Travis Scott's McDonald’s collaboration has already proved hugely profitable for the fast-food corporation. But over the last week, critics have suggested that the partnership might have served a more sinister purpose, specifically diverting attention from racial discrimination lawsuits.
A report by VICE released last week found that Travis Scott and J Balvin's "signature meals" have been great for PR, sales, and stock price. But, perhaps just as importantly, they overshadowed news of two lawsuits filed by Black executives and franchise owners. The suits — launched in January and September, respectively — accuse the corporation of covert racial discrimination.
The first suit claims the company "conducted a ruthless purge" of its Black leaders and fostered a "hostile and abusive work environment" for Black executives and franchise owners. The second, filed by a group of 52 Black franchise owners, claims McDonald's subjected them to "systematic and covert racial discrimination" over the span of decades.
After initially refusing to comment on the VICE report, McDonald's has now released a statement, positing that “any claim that McDonald’s collaboration with Travis Scott was launched in response to recent litigation is completely false.” Marcia Chatelain and Chin Jou — two historians who have written extensively about McDonald's complicated relationship with race in America — think otherwise.
From a brand perspective, Scott is invaluable, particular given his cache with Gen Z. From Fortnite to his Cactus Jack tour merch and his coveted sneaker collabs, a La Flame cosign carries massive weight to young consumers. “This Travis Scott juggernaut has been so successful at obfuscating other McDonald’s-related news items,” Jou observed. For this reason, Scott's collaboration is being viewed by some as the latest chapter in McDonald's fraught narrative around race and inequality in America.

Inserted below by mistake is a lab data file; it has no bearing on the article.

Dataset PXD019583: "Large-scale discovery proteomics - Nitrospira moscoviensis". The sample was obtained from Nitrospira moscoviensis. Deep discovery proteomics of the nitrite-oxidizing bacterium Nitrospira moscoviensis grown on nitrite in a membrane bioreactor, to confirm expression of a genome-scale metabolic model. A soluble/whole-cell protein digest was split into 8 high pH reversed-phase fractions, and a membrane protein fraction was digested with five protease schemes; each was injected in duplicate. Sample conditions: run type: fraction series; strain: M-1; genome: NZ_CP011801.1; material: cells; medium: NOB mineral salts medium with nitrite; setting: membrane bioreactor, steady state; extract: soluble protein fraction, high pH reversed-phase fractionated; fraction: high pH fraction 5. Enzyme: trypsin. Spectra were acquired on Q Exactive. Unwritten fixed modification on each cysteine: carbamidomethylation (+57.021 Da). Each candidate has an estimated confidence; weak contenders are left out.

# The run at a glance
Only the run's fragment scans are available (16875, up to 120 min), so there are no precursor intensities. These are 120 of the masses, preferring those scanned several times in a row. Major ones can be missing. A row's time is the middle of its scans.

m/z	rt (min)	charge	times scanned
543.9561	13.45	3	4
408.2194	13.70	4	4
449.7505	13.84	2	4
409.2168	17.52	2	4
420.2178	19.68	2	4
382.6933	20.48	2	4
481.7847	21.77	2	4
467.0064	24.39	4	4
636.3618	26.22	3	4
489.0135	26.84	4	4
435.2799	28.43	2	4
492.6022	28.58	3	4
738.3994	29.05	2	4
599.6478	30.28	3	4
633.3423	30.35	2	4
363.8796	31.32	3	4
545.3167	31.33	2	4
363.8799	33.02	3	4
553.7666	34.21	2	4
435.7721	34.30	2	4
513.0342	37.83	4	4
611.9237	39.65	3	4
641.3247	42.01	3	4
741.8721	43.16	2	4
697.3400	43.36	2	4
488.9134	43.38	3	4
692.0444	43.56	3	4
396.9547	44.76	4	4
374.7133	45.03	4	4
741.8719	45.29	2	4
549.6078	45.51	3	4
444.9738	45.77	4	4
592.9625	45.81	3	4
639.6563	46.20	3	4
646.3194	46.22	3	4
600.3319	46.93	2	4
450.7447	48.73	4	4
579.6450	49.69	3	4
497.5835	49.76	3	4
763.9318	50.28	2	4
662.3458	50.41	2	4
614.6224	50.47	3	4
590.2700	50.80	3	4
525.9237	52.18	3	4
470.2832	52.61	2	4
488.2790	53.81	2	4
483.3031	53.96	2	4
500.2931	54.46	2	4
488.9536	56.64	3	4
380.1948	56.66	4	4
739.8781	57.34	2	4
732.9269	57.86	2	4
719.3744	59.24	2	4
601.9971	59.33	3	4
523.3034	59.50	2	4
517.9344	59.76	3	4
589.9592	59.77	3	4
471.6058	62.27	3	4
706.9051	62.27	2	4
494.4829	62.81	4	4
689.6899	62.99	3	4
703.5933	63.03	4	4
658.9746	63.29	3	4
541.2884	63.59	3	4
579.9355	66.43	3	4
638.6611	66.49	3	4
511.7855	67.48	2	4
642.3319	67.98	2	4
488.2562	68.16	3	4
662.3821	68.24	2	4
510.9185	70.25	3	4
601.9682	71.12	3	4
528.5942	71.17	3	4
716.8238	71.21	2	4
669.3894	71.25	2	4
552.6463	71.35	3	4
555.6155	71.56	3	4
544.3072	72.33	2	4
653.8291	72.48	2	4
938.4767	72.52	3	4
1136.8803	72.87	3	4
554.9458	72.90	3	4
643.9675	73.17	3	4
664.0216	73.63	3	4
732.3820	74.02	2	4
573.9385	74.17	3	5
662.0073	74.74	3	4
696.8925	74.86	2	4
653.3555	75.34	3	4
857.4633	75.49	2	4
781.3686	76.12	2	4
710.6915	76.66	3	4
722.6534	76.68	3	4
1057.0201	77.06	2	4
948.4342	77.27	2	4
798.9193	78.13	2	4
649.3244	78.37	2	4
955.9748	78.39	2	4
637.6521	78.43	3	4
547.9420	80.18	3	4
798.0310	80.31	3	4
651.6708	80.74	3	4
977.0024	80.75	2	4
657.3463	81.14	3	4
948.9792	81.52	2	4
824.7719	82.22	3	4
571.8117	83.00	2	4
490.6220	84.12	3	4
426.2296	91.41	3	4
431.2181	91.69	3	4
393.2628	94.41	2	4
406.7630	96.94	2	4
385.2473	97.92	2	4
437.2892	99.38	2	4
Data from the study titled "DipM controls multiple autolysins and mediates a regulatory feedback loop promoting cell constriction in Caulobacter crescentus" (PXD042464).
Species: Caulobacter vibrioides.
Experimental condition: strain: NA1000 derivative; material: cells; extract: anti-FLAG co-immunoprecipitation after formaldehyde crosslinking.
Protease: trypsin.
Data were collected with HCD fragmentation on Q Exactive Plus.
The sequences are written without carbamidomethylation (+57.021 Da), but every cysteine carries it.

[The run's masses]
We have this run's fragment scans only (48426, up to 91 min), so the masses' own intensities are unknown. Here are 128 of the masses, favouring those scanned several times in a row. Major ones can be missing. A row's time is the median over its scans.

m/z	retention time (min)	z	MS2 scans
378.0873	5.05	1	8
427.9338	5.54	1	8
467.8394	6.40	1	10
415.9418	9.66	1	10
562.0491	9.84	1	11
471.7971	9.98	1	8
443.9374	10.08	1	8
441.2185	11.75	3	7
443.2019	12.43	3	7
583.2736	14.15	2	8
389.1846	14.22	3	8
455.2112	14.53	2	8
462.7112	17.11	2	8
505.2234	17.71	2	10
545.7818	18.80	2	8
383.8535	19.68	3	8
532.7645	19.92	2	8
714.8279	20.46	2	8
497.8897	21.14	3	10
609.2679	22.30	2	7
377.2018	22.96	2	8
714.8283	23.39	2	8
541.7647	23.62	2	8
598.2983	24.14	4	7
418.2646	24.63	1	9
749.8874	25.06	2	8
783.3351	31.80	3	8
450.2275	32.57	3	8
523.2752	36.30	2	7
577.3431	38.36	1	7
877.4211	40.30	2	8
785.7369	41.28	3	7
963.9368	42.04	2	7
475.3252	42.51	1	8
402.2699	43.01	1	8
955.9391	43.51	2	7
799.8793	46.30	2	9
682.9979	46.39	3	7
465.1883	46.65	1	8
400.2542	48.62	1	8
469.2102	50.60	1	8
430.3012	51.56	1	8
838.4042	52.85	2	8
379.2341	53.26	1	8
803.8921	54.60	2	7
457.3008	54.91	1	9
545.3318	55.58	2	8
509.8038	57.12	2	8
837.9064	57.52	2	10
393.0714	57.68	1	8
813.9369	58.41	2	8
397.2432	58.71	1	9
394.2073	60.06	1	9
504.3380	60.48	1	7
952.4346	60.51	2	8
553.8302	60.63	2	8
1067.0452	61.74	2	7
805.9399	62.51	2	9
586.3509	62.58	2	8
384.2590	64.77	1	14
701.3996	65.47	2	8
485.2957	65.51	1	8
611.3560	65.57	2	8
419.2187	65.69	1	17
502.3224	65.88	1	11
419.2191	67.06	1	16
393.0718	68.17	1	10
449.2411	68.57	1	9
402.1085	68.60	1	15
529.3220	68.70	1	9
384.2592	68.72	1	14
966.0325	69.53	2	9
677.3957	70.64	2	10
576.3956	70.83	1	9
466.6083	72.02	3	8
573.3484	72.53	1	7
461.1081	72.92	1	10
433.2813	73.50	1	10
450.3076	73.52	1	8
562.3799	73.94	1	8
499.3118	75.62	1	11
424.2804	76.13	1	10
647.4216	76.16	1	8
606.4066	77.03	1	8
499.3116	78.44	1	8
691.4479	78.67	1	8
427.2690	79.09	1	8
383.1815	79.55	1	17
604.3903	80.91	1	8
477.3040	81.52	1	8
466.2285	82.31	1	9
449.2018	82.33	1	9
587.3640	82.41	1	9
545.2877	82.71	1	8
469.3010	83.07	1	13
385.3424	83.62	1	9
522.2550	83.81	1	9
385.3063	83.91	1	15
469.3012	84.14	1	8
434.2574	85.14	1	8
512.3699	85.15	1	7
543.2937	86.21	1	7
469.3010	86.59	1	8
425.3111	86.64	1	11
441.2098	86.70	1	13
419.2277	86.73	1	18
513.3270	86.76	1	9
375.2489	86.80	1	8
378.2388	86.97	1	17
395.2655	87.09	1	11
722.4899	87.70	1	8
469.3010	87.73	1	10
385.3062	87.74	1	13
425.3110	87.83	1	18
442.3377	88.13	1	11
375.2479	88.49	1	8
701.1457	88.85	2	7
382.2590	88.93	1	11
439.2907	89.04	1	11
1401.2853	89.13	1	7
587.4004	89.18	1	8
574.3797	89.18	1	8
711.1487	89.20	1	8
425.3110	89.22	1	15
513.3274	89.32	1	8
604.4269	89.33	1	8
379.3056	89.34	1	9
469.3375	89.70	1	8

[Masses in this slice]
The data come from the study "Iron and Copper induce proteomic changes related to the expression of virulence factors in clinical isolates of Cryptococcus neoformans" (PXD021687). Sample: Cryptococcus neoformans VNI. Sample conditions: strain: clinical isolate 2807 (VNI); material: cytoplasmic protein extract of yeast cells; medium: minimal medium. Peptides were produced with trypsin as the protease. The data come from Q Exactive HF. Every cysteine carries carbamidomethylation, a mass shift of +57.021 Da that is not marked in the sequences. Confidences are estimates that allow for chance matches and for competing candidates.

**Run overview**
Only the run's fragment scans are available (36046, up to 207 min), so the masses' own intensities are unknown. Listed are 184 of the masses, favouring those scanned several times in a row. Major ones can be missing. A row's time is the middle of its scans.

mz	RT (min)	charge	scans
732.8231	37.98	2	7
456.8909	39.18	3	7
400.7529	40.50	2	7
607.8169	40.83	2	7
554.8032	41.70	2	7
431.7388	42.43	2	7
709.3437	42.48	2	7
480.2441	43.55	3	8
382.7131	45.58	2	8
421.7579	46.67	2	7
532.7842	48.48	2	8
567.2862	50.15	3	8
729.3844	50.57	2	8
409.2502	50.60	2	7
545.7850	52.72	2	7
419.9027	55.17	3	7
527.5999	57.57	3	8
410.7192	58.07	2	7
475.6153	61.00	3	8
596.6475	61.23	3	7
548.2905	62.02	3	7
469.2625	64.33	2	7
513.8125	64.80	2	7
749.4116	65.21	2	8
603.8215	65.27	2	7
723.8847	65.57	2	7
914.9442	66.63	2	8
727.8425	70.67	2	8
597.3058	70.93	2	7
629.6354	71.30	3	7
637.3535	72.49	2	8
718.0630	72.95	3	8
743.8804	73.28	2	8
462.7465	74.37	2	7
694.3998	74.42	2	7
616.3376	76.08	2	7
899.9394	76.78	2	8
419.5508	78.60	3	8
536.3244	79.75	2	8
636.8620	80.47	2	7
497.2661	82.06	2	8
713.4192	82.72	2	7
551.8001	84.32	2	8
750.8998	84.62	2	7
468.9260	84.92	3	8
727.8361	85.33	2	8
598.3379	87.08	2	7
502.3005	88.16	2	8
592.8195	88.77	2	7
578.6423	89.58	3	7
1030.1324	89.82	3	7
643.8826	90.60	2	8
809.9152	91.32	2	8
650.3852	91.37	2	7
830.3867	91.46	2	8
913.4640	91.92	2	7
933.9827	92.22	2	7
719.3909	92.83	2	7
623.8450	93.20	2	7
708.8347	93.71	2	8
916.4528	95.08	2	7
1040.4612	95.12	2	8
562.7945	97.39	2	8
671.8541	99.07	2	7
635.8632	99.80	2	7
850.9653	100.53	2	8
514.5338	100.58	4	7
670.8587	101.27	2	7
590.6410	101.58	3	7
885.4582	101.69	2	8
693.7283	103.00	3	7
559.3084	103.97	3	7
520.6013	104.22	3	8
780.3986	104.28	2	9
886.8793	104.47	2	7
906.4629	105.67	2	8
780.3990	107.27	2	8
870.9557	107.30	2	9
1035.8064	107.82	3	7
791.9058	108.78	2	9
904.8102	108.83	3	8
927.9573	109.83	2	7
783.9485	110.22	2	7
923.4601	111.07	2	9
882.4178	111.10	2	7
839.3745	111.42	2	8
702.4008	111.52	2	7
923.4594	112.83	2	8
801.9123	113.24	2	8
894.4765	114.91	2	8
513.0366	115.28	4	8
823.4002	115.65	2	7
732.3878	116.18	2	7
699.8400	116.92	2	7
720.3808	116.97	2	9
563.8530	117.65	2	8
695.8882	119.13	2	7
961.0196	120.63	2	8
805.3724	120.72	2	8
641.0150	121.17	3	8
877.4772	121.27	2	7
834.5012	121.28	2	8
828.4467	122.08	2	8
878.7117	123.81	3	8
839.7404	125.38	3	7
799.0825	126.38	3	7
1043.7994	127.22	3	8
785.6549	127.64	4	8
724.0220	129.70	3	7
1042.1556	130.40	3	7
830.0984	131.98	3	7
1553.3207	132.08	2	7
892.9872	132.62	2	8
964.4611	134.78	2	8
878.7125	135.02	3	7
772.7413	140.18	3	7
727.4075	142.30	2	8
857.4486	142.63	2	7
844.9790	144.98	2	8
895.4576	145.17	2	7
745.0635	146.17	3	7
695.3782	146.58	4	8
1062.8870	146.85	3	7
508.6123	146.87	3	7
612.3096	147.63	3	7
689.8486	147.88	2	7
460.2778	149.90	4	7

As far back as the '60s, McDonald's began to make efforts to reach a Black audience. White-dominated ad agencies began “to design ads that were racially naive and necessarily relied on stereotypes for lack of any other information,” explained Charlton McIlwain, an NYU professor of race and media. Unfortunately, many of these campaigns not only reinforced racial stereotypes, they also created new ones.
More recently, the fast-food chain has been praised as a job-creator in low-income areas, specifically Black and brown communities. Unfortunately, McDonald's employees lack access to health care, paid sick leave, and child care for parents. These factors exacerbate turnover, which can make it difficult for precariously employed workers to advocate for themselves.
Earlier this year, the coronavirus pandemic began to reveal just how vulnerable Black fast-food workers were. Then in June, McDonald's declared: "Today we stand with Black communities across America," rightfully condemning police brutality.
The situation is perhaps best summed up by Chatelain in "Franchise: The Golden Arches in Black America." She argues that the relationship between McDonald's and Black Americans is uniquely complex; it is a story of empowerment, "running up against the limits of American capitalism and inequality."